Scott McCarron Grateful to Contend Nine Months after Surgery
Nine months after Scott McCarron had his left foot broken in order to repair two tendons that he tore in the same ankle he’s just happy to be playing golf again at the KitchenAid Senior PGA Championship. Following an opening round of 68, McCarron carded a 66 in cold, wet, and windy conditions to move to the top of the leaderboard with Stephen Ames early on day two at Harbor Shores.
“I hit the ball a little bit closer today, and I made some putts. Yesterday I hit the ball pretty well, as well, just wasn't making the putts that I made today,” McCarron said after his round on Friday. “It definitely played a lot longer today and the course being a little bit more wet, and being colder it made it a lot tougher, as well.”
McCarron, who is making his sixth start at the KitchenAid Senior PGA Championship, has twice finished in the top 10 at Harbor Shores. He says the Jack Nicklaus design suits his game well as the Golden Bear often sets up courses that favor his signature fade, which happens to be McCarron’s typical ball flight, too.
“I feel like I can step up, aim down the left-hand side and hit my cut and put it in play,” McCarron said about Harbor Shores. “This has got some really good holes on it, and you've got to be very particular where you're going to hit it into some of these greens because he's got a lot of severe slopes, quadrants. I've just learned this golf course over the last few years, and I really enjoy it. It's a lot of fun to play.”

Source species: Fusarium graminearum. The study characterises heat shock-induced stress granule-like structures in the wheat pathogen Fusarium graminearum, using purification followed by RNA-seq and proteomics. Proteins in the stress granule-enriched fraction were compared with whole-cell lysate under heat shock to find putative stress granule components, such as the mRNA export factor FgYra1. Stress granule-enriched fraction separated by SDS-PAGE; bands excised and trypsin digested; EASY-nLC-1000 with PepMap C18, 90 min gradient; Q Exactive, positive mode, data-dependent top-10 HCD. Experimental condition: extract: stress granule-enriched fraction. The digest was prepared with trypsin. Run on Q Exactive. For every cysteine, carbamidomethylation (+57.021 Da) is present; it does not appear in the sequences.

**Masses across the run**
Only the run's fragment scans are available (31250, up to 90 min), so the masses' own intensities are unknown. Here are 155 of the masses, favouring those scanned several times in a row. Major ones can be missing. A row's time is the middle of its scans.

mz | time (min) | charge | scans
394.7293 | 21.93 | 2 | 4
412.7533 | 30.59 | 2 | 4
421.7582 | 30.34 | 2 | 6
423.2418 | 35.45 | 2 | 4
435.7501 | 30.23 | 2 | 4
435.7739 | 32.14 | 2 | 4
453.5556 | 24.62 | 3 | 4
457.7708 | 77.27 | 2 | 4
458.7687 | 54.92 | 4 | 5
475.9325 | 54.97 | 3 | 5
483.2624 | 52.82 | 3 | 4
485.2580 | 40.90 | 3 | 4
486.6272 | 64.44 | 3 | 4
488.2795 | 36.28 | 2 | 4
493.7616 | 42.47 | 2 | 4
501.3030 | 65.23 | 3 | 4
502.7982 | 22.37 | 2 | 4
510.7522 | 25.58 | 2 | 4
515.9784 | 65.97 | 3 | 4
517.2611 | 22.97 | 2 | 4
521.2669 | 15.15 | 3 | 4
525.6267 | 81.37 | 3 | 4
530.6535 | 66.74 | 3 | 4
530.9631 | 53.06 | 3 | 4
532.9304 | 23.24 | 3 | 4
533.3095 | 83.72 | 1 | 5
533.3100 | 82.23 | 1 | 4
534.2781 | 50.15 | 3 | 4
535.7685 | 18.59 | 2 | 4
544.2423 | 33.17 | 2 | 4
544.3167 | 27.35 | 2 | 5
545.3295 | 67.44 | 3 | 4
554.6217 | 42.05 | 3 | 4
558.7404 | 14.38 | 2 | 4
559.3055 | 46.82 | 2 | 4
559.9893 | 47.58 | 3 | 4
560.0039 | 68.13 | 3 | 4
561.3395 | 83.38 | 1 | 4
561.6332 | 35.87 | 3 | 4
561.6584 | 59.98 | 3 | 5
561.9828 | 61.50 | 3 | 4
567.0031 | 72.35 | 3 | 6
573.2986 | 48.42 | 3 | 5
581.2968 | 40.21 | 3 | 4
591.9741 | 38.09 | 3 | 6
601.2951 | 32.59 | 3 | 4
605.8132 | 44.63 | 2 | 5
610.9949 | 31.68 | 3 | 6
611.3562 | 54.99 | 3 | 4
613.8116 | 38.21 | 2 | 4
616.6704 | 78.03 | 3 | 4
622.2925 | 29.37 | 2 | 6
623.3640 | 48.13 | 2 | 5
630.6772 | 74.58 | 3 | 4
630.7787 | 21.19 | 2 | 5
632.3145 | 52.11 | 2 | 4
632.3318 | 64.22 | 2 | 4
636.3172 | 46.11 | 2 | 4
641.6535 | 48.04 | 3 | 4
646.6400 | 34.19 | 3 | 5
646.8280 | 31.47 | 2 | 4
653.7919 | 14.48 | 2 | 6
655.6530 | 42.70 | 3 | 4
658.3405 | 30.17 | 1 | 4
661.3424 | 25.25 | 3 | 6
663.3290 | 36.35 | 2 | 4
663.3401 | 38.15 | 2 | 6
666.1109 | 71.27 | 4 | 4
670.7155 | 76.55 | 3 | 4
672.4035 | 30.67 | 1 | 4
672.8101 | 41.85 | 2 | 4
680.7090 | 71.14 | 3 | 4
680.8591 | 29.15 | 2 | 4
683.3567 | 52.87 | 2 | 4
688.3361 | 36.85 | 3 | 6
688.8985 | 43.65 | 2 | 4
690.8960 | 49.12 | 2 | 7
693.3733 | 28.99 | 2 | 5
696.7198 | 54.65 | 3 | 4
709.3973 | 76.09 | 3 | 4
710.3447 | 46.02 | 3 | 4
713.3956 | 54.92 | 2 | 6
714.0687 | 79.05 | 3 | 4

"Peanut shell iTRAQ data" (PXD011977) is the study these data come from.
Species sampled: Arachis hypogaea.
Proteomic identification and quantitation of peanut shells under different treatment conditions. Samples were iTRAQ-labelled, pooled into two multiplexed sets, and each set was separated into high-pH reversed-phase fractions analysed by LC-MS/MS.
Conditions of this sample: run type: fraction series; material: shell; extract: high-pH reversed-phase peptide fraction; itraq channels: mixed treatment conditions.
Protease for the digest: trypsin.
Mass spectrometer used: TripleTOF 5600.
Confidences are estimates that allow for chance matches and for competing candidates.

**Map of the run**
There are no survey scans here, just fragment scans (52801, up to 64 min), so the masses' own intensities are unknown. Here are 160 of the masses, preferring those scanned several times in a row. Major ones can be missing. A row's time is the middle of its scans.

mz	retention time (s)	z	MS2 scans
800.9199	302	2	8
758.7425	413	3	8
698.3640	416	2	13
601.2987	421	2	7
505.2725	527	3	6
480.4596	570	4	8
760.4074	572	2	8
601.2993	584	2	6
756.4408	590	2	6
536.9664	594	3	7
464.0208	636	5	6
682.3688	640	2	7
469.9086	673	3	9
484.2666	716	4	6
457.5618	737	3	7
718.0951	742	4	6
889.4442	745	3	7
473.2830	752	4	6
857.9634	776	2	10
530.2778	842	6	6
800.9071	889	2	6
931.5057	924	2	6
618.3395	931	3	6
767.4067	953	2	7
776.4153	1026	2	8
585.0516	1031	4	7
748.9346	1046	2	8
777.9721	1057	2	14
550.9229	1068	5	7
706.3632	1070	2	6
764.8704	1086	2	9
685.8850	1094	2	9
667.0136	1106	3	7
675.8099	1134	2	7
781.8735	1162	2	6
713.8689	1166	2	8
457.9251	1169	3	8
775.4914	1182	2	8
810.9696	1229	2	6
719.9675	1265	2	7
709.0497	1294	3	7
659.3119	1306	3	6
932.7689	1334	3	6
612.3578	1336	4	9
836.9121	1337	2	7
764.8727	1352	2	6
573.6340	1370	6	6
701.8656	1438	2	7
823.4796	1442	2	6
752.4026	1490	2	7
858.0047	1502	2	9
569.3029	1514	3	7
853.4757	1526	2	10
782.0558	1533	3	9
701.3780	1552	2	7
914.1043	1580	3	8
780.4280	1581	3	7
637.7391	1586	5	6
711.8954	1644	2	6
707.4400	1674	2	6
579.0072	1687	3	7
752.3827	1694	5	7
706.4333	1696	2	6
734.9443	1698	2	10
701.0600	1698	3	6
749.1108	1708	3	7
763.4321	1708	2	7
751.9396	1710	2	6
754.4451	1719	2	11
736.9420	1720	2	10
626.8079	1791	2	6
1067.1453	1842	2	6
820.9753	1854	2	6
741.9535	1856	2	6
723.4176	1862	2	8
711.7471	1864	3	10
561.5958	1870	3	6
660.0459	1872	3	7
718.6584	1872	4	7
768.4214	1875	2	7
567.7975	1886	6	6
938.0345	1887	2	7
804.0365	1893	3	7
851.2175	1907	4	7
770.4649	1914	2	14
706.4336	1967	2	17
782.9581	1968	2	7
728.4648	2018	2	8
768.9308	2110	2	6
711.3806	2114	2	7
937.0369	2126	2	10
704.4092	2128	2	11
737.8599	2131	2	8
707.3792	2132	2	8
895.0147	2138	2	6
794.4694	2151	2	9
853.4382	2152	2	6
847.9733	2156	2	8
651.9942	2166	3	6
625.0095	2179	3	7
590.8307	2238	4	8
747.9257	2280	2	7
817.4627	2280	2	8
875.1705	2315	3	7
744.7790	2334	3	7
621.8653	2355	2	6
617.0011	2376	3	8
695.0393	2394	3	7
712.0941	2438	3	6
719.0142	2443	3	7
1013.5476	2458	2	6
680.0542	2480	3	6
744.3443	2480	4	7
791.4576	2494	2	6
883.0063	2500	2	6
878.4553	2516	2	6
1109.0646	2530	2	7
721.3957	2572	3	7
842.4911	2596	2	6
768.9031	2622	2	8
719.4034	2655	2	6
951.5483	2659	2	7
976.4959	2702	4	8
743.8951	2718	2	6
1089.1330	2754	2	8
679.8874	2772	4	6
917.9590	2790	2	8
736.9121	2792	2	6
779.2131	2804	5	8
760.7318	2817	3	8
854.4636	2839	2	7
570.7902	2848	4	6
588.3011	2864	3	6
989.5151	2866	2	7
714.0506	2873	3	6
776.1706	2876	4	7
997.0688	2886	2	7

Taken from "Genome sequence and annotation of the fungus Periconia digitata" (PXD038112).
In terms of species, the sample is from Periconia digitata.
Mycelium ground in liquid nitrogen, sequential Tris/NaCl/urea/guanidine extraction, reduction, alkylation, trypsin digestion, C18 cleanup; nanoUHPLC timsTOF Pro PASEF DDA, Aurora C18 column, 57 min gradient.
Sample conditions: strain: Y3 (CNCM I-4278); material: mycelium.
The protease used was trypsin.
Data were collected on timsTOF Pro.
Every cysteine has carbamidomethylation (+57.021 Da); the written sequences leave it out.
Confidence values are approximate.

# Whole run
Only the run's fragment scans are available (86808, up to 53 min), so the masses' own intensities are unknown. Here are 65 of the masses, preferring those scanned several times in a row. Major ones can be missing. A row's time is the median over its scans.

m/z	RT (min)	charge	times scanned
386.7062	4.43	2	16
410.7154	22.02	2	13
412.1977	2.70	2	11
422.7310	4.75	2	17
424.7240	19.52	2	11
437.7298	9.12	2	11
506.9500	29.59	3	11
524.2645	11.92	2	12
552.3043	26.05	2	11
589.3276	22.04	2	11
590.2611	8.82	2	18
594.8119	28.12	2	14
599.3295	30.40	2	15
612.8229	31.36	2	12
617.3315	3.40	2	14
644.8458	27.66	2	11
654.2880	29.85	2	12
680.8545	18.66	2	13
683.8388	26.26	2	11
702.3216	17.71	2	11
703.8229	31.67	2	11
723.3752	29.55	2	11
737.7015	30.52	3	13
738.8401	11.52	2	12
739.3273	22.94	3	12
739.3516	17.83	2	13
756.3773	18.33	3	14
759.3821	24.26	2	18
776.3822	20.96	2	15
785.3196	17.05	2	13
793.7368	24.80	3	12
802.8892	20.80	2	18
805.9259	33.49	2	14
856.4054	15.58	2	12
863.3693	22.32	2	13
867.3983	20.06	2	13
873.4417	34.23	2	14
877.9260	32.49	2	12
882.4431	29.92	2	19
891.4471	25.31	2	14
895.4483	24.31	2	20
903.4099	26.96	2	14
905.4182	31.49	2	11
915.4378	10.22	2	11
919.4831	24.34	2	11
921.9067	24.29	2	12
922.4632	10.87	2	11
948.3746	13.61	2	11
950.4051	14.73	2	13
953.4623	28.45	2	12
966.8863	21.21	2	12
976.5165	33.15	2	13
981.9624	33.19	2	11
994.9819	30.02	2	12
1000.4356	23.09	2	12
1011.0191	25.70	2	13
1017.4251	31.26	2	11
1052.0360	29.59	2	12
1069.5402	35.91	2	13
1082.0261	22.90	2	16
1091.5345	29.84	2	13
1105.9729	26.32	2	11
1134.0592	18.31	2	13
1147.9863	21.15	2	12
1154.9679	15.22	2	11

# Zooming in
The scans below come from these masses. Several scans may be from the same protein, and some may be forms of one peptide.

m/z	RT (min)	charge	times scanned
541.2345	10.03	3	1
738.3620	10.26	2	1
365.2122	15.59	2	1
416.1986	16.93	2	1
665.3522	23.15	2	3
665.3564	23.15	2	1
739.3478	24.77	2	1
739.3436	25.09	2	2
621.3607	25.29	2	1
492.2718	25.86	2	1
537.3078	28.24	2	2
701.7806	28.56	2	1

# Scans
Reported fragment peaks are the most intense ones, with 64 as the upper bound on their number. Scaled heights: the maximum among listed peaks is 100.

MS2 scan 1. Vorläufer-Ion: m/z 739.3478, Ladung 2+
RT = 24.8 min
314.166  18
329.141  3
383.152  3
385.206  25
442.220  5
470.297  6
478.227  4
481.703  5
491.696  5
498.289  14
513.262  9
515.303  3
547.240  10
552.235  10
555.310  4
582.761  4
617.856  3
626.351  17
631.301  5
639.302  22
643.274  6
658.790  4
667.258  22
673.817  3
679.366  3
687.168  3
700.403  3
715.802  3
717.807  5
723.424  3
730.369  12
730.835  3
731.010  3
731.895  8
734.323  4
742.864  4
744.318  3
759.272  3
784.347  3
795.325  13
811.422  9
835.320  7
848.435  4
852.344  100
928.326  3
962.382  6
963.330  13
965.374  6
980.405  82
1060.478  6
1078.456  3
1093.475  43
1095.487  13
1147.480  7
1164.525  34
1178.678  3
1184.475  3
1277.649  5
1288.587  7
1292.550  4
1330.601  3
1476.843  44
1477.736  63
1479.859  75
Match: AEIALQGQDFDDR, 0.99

Friday, the 2017 Senior Players Champion had a lot of fun, something he hasn’t had much since recovering from ankle surgery in August 2021. The injury wasn’t due to any specific activity other than McCarron says he’s always had naturally high arches in his foot, which put added pressure on the tendons on the outside part of his left ankle. The repeated action of swinging a golf club over the last 25 years on the PGA Tour and PGA Tour Champions simply took its toll and the pain got to be too much to bear. In December, he began playing golf again but it was only in the last two weeks that McCarron said he hasn’t been in pain.
“The last couple weeks it's gotten a lot better, and that's kind of what my doctor had said; it's going to take a year, but after seven or eight months you're going to feel a lot better, and I'm starting to feel better now,” McCarron said about his ankle, “and I can start posting off that left side, which I couldn't do at all.”
Friday, the 11-time winner on the PGA Tour Champions, carded eight birdies and two bogey en route to that second round, 66 to overtake first round leader, Steven Alker atop the leaderboard. The magic Alker has shown since joining the PGA Tour Champions last summer faded on Friday as he carded a rare over-par round with a 1-over, 71 to drop back to six-under par for the championship.
“It just seemed like I was playing a lot of defensive golf today, especially on the greens,” said Alker about how the course played on Friday. “The wind was a little different, and the rain, just holes played totally different. Couldn't reach the par-5s. Yeah, it was just a different golf course.”